By Keegan Hamilton
By Albert Samaha
By Village Voice staff
By Tessa Stuart
By Albert Samaha
By Steve Weinstein
By Devon Maloney
By Tessa Stuart
Twice, Giuliani dodged the commission's questions about the radios used by first respondersone of the key critiques of the city's 9/11 response made by New York and national firefighters' unions. The city's firefighters were stuck with the same analog radios that had malfunctioned in 1993, when the World Trade Center was first attacked, because the department had had to recall newer digital radios in the spring of 2001. Pressed about this nearly three years after 9/11, Giuliani deflected the question with a suggestion that the memorandum summarizes as follows: "Speak with Richie re whether digital would have worked better." Giuliani was referring to Richard Sheirer, the former director of emergency management, who had virtually nothing to do with the selection of the firefighters' radios (and who, like Von Essen, is also now at Giuliani Partners). Sheirer had already appeared before the commission and was questioned, appropriately, about his own agency's radios, not the fire department's. He declared that their radios "worked very well" on 9/11, "allowing me to communicate" with the command center, though the bunker was actually abandoned shortly after the second plane hit.
Similarly, when Giuliani was pressed about the "repeater" or amplifier that was installed at the World Trade Center after the 1993 bombing to aid firefighter radio communications there, the memorandum indicates simply: "No knowledge." Not only was this answer an indication of how little attention Giuliani paid to fire response and other security issues at the complex prior to 9/11, it was an indication that he wasn't taking the critique of the city's response seriously even years later. In response to a recent video released by the firefighters' union attacking Giuliani on this issue, his campaign has been trying to shift the blame to the repeater, suggesting that it was the failure to trigger this system that caused the firefighters not to hear evacuation orders.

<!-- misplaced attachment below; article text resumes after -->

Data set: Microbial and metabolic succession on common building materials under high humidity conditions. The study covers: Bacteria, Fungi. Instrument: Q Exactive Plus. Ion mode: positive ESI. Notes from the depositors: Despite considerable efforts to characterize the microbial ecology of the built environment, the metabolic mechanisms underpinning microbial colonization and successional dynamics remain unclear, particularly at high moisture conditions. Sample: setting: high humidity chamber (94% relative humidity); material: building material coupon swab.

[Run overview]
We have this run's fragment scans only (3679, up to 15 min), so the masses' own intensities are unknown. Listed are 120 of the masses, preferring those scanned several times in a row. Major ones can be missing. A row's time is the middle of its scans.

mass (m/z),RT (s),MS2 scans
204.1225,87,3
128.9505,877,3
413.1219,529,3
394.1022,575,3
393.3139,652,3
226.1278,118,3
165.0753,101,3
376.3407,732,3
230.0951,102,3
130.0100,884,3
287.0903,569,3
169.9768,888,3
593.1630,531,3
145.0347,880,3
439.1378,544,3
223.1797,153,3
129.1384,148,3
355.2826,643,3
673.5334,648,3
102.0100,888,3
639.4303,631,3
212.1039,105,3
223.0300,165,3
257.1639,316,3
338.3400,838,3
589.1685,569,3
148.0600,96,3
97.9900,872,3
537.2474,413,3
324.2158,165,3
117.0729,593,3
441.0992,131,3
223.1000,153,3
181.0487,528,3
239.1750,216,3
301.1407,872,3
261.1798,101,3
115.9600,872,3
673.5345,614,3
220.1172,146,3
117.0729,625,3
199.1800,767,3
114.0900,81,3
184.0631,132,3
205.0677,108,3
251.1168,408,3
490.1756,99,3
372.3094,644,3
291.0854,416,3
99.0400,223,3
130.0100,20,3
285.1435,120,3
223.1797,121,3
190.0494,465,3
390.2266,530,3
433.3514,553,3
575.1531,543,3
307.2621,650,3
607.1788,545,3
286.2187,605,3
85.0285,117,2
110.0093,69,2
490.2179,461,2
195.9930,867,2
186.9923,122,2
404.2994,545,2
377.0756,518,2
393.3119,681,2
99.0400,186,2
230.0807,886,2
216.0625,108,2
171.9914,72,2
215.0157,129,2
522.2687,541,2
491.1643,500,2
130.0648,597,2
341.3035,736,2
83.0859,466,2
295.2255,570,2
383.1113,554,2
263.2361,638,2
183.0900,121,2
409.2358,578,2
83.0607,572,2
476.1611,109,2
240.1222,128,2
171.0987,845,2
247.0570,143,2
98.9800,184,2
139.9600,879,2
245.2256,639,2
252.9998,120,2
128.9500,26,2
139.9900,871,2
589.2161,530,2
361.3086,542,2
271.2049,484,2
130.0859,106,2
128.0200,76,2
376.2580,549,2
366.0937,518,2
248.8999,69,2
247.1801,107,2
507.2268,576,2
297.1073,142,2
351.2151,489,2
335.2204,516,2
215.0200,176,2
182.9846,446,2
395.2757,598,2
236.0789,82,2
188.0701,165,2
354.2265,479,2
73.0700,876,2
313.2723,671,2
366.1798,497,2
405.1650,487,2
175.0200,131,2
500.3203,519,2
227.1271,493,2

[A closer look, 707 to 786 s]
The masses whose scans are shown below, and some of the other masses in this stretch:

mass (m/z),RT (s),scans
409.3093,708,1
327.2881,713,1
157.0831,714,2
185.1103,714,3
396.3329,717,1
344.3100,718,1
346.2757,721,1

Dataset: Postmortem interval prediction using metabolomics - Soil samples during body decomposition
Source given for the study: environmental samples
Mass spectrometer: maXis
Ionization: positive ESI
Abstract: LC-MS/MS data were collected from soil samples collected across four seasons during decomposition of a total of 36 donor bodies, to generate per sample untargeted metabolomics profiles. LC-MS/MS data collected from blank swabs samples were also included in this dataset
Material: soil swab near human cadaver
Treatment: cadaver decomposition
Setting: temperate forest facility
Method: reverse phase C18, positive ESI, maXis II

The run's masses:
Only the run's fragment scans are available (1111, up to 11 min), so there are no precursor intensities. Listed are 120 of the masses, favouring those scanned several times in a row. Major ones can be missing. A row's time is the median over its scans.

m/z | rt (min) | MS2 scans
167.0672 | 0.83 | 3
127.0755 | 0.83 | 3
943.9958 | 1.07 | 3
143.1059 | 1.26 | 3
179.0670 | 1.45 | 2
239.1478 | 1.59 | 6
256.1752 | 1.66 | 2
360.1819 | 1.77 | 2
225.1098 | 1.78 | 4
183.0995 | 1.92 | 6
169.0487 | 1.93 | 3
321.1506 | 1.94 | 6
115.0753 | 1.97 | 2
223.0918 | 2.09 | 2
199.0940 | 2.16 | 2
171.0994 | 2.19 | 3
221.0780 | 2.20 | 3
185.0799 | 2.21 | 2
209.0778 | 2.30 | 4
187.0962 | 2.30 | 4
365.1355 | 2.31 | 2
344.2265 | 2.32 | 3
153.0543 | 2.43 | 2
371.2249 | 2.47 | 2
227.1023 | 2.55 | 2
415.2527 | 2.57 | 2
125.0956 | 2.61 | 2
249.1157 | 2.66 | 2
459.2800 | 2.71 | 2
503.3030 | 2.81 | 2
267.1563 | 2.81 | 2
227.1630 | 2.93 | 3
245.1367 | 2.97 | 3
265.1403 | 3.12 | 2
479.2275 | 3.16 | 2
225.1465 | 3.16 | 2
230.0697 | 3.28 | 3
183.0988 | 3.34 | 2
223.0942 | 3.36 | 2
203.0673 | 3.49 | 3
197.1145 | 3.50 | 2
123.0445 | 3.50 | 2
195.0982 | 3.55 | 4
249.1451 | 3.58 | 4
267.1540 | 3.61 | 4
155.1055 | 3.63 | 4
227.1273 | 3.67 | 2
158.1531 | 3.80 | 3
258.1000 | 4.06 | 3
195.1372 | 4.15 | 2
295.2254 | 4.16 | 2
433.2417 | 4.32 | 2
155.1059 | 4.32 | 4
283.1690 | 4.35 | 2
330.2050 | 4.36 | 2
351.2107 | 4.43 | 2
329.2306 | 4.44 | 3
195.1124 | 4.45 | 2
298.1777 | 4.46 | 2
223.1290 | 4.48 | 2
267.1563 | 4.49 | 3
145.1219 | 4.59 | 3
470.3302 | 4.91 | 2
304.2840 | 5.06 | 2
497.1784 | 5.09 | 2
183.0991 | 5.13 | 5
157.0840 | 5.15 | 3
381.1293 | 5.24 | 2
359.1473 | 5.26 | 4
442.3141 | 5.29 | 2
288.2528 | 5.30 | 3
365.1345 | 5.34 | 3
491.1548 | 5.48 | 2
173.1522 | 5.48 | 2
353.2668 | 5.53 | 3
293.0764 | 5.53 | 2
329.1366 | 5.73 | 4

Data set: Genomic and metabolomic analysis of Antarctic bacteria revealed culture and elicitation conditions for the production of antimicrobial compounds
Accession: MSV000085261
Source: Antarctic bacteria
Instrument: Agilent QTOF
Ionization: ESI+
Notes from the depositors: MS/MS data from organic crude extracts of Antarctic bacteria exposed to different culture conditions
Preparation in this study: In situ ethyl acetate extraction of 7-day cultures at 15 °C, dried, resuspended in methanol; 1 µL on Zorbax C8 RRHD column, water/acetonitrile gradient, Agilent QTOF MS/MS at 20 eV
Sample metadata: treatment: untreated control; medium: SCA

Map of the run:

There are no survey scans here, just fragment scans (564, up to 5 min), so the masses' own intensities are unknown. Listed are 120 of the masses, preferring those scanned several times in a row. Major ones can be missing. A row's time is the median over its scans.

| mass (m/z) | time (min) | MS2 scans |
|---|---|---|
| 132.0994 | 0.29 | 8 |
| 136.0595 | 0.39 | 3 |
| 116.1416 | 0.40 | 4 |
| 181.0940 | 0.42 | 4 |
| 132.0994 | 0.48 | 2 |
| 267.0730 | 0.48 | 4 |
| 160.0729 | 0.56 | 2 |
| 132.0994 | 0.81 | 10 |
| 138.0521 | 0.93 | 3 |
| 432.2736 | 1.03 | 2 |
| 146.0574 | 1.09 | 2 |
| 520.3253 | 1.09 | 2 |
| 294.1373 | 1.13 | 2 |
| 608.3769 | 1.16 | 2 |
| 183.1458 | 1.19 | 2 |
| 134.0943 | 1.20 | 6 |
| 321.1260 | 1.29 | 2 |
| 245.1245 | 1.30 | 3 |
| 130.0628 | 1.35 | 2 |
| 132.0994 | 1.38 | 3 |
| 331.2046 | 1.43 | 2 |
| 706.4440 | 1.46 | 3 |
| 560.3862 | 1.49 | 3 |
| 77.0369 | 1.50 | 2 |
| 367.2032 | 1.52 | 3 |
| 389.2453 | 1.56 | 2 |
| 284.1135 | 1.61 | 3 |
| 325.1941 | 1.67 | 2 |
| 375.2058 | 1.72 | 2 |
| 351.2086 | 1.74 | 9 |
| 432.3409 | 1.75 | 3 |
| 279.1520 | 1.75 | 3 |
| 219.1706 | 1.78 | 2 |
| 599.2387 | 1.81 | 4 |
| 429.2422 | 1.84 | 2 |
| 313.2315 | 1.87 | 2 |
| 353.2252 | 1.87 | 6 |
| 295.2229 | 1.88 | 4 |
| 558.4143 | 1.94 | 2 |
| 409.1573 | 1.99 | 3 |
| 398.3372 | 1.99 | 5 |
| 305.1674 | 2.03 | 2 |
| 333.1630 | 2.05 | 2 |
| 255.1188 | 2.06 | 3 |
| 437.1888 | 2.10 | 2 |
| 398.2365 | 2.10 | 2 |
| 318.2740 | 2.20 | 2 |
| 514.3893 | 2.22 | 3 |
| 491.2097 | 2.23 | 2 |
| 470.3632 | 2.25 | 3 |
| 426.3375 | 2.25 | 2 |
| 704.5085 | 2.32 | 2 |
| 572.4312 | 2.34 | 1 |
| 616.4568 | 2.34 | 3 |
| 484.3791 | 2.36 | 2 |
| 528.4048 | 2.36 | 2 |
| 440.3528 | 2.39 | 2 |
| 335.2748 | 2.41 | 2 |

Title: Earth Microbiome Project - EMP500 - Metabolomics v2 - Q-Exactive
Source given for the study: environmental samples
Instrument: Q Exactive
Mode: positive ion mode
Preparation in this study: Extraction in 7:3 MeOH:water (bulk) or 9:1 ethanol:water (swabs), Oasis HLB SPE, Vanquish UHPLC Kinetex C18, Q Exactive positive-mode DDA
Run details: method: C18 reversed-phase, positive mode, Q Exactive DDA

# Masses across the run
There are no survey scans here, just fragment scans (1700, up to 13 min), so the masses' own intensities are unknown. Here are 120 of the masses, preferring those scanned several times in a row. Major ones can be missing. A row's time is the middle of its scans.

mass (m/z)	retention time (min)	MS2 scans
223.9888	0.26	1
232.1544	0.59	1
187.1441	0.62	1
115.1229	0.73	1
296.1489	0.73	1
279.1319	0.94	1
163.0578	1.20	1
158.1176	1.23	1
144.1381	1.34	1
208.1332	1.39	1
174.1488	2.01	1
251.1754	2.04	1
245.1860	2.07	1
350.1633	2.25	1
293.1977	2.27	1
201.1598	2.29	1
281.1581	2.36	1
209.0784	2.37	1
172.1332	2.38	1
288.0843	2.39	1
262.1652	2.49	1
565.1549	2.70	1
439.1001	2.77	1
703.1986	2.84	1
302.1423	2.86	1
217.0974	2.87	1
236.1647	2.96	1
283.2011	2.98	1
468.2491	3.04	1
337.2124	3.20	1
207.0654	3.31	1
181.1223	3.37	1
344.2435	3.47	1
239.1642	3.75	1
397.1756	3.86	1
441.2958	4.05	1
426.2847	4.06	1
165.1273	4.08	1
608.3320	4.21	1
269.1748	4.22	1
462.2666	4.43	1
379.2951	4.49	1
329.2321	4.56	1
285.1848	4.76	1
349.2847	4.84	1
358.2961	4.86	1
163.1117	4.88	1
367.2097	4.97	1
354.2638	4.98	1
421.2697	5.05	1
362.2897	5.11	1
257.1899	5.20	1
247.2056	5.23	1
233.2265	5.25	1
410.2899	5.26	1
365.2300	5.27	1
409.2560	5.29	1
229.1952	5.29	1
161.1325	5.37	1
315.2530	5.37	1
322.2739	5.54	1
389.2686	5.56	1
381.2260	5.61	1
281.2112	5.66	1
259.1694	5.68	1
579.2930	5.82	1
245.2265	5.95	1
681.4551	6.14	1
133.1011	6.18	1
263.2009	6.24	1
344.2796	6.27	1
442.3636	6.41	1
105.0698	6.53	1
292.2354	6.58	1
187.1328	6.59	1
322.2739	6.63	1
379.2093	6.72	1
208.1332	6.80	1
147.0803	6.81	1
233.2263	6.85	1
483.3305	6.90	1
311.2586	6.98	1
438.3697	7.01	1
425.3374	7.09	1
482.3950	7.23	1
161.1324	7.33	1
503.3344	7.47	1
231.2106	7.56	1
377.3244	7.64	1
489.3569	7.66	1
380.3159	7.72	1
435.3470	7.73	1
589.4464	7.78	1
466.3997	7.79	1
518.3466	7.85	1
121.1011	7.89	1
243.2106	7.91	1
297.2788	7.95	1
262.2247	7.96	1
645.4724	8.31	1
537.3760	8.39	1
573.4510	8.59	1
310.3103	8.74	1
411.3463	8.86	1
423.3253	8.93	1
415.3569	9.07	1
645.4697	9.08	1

While candidate Giuliani has also begun blaming Sheirer's predecessor, Jerry Hauer, for the decision to put the command center in the WTC complex, he did no such thing when asked about it during his commission appearance. He said his administration "wanted a place in lower Manhattan" and "that was probably the primary reason for it"which is exactly what Hauer says about why it wound up there. Once Giuliani ruled that the center had to be within "walking distance" of City Hall, the World Trade Center became a likely location, since the downtown area is entirely below the flood plain, barring any below-ground site.
In his testimony, Giuliani also expressed "sympathy for President Bush being taken to task for not picking up on one detail in a briefing which in retrospect is very important when the President receives so many, many briefings." This was a reference to the presidential daily briefing that Bush received on August 6, 2001, titled "Bin Laden Determined to Strike in U.S." According to the commission's final report, this briefing was the 36th related to Osama bin Laden or Al Qaeda that Bush had received, but the first that highlighted an attack on the U.S. It made specific references to a "bin Laden cell in New York" that was "recruiting Muslim-American youth for attacks," and also reported that the FBI had found "patterns of suspicious activity in this country consistent with preparations for hijackings or other types of attacks, including recent surveillance of federal buildings in New York." Ironically, it was precisely this kind of information that Giuliani had complained about not receiving from the FBI just minutes earlier in the same testimony.
Though Giuliani has been presenting himself on the campaign trail as the person who can best safeguard America, he told the commission: "The only thing to protect you against terrorism is to find out about a plot in advance." And thus far, he has presented no plausible evidence to suggest that he'd be better than anyone else running for president at doing that.